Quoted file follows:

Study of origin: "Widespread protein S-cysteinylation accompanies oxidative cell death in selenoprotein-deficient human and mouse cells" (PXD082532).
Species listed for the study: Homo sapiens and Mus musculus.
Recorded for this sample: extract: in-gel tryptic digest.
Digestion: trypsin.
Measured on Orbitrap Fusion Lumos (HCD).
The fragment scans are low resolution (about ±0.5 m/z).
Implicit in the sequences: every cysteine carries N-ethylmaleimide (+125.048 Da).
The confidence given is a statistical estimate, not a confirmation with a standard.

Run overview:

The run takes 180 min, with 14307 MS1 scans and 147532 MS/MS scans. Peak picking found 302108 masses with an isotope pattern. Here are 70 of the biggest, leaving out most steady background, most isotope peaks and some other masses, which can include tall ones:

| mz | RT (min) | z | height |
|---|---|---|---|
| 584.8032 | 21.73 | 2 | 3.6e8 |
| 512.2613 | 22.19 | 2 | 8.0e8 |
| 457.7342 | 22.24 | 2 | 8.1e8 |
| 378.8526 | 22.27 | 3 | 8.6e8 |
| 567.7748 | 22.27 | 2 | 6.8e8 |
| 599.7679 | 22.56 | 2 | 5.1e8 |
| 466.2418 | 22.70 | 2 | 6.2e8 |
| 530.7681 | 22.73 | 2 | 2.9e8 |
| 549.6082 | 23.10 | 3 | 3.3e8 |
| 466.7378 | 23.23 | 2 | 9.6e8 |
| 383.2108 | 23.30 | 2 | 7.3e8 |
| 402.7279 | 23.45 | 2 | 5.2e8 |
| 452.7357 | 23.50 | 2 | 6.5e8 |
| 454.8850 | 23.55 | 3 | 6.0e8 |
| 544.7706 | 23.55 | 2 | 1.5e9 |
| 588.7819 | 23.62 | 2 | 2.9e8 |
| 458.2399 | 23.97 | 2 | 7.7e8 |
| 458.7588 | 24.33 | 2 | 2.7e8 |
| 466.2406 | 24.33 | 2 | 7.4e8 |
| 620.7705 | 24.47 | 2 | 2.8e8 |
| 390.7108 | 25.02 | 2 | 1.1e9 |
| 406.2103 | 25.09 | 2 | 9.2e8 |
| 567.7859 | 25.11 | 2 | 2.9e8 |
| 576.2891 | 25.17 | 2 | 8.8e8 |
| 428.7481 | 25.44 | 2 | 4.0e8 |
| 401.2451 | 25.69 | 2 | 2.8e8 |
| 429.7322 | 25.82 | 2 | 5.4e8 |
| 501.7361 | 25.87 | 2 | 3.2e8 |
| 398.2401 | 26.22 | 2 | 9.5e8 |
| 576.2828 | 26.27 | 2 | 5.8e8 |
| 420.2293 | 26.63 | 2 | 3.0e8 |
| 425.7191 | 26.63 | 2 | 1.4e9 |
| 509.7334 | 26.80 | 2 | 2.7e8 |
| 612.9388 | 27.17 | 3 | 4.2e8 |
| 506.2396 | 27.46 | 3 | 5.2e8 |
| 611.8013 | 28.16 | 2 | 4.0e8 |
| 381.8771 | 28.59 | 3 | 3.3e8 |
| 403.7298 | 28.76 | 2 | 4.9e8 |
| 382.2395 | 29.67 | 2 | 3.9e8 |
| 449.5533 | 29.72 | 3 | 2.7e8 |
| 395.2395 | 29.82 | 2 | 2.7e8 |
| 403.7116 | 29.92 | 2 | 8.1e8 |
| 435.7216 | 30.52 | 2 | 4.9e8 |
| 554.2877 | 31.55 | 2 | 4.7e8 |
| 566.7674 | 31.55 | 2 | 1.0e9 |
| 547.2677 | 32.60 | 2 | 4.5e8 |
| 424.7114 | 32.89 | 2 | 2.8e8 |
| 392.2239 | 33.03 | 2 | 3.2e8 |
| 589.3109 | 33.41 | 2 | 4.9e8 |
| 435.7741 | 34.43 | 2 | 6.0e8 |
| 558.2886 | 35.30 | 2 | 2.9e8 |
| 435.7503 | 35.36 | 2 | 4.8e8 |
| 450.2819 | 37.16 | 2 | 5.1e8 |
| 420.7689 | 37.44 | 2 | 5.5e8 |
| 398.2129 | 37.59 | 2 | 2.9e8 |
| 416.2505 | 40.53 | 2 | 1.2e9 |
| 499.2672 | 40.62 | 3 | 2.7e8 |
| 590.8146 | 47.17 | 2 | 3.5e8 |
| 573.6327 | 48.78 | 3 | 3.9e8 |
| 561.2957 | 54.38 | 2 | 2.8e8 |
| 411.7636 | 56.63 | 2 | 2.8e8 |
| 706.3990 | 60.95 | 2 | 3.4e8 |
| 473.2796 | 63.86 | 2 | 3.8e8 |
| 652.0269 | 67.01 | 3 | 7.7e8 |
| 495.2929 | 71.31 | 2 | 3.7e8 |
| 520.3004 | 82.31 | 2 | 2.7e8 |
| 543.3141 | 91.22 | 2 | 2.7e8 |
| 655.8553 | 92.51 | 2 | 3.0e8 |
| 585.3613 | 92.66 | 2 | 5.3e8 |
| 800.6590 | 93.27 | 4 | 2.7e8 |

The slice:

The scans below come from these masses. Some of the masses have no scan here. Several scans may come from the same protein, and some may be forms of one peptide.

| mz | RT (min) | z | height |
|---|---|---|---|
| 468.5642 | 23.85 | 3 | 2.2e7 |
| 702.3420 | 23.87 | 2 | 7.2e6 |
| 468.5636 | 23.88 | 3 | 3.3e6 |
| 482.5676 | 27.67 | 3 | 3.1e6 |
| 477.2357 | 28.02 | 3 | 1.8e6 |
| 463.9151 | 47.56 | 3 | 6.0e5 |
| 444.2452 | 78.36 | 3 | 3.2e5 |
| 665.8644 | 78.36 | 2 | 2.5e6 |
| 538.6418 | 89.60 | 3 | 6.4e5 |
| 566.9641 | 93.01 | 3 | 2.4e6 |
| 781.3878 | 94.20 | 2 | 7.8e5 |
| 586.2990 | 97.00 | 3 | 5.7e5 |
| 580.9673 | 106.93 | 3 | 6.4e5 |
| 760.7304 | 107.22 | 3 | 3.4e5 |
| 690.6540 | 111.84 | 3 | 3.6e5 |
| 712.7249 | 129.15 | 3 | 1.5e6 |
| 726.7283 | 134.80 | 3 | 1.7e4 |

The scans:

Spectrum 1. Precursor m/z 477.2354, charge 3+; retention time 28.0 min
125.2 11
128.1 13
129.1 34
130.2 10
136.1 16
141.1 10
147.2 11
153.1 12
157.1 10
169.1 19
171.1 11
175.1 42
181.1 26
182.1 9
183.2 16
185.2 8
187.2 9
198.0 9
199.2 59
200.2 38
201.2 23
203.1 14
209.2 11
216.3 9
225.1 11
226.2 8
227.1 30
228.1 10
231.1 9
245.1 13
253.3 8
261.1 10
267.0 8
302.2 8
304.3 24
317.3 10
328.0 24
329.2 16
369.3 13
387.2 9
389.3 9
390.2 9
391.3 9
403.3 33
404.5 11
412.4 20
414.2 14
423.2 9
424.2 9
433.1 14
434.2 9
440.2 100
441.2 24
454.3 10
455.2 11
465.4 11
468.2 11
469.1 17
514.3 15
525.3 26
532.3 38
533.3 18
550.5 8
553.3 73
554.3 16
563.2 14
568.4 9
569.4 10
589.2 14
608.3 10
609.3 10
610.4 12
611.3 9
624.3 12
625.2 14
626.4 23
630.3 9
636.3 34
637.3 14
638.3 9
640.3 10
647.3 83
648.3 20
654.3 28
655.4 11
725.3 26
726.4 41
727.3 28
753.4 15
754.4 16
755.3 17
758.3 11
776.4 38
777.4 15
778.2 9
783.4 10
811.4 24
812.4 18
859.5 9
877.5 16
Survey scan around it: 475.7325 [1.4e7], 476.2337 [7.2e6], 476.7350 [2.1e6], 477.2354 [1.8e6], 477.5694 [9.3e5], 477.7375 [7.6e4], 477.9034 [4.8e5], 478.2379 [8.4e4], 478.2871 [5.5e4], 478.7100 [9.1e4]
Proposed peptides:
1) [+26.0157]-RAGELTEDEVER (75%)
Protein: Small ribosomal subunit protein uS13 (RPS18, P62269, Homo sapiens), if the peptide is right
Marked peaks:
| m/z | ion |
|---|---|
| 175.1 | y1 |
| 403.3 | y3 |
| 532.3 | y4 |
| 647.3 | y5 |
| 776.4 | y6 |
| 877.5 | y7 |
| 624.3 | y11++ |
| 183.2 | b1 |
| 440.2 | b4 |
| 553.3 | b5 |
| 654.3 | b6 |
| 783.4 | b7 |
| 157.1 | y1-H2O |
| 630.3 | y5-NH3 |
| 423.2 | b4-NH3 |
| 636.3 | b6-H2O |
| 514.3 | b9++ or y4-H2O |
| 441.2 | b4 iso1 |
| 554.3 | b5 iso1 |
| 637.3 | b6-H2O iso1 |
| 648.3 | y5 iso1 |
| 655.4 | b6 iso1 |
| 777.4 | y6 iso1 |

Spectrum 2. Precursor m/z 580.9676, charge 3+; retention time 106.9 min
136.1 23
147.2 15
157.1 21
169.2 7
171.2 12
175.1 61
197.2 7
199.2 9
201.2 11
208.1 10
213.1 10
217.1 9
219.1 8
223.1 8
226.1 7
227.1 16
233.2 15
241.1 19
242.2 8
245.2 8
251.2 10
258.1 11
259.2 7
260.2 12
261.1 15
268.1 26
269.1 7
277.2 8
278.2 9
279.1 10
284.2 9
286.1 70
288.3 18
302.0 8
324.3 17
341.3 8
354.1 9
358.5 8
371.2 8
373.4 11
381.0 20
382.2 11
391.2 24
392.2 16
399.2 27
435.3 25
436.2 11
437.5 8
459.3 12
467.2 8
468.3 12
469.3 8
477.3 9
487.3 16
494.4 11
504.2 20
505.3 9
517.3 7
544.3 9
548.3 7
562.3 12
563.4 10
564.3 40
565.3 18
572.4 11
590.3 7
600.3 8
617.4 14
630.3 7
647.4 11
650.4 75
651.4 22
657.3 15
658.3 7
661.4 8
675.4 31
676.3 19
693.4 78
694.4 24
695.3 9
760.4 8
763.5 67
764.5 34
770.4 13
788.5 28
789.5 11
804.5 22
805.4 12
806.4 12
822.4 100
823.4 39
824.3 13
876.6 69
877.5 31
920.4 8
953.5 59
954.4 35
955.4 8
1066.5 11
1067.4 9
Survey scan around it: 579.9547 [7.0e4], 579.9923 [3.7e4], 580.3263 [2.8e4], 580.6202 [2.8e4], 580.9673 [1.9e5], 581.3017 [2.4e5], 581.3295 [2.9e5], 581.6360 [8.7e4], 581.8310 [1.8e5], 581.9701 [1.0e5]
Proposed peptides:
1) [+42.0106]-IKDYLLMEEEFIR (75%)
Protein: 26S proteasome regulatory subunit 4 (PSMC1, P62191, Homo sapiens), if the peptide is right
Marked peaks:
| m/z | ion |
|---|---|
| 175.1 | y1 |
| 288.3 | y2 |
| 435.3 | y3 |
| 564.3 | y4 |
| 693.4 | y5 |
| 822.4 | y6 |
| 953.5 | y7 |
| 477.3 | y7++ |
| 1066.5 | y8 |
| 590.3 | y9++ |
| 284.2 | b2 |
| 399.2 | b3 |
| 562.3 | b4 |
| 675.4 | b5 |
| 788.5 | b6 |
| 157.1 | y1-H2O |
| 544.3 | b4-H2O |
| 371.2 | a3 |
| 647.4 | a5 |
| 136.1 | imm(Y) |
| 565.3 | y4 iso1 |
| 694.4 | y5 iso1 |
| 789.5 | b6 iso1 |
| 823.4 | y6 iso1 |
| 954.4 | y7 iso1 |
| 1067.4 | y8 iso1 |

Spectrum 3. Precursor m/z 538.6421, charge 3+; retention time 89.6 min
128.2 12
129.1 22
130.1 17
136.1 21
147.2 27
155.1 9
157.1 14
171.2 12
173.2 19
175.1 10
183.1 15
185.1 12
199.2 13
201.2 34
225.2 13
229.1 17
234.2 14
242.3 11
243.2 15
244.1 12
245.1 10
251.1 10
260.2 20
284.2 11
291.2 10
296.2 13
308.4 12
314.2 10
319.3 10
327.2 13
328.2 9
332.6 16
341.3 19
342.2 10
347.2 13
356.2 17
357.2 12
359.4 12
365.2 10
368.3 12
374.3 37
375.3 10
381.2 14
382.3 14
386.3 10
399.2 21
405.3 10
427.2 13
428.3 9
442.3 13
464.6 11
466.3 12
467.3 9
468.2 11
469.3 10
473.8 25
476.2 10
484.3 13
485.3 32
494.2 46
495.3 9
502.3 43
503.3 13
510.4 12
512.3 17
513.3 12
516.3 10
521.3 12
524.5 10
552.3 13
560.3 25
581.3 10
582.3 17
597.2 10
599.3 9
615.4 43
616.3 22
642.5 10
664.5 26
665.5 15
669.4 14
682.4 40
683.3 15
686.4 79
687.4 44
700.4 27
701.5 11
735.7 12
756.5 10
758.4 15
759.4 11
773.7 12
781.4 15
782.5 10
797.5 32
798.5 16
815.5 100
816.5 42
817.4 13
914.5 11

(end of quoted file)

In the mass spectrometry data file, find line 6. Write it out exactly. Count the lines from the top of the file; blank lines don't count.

The fragment scans are low resolution (about ±0.5 m/z).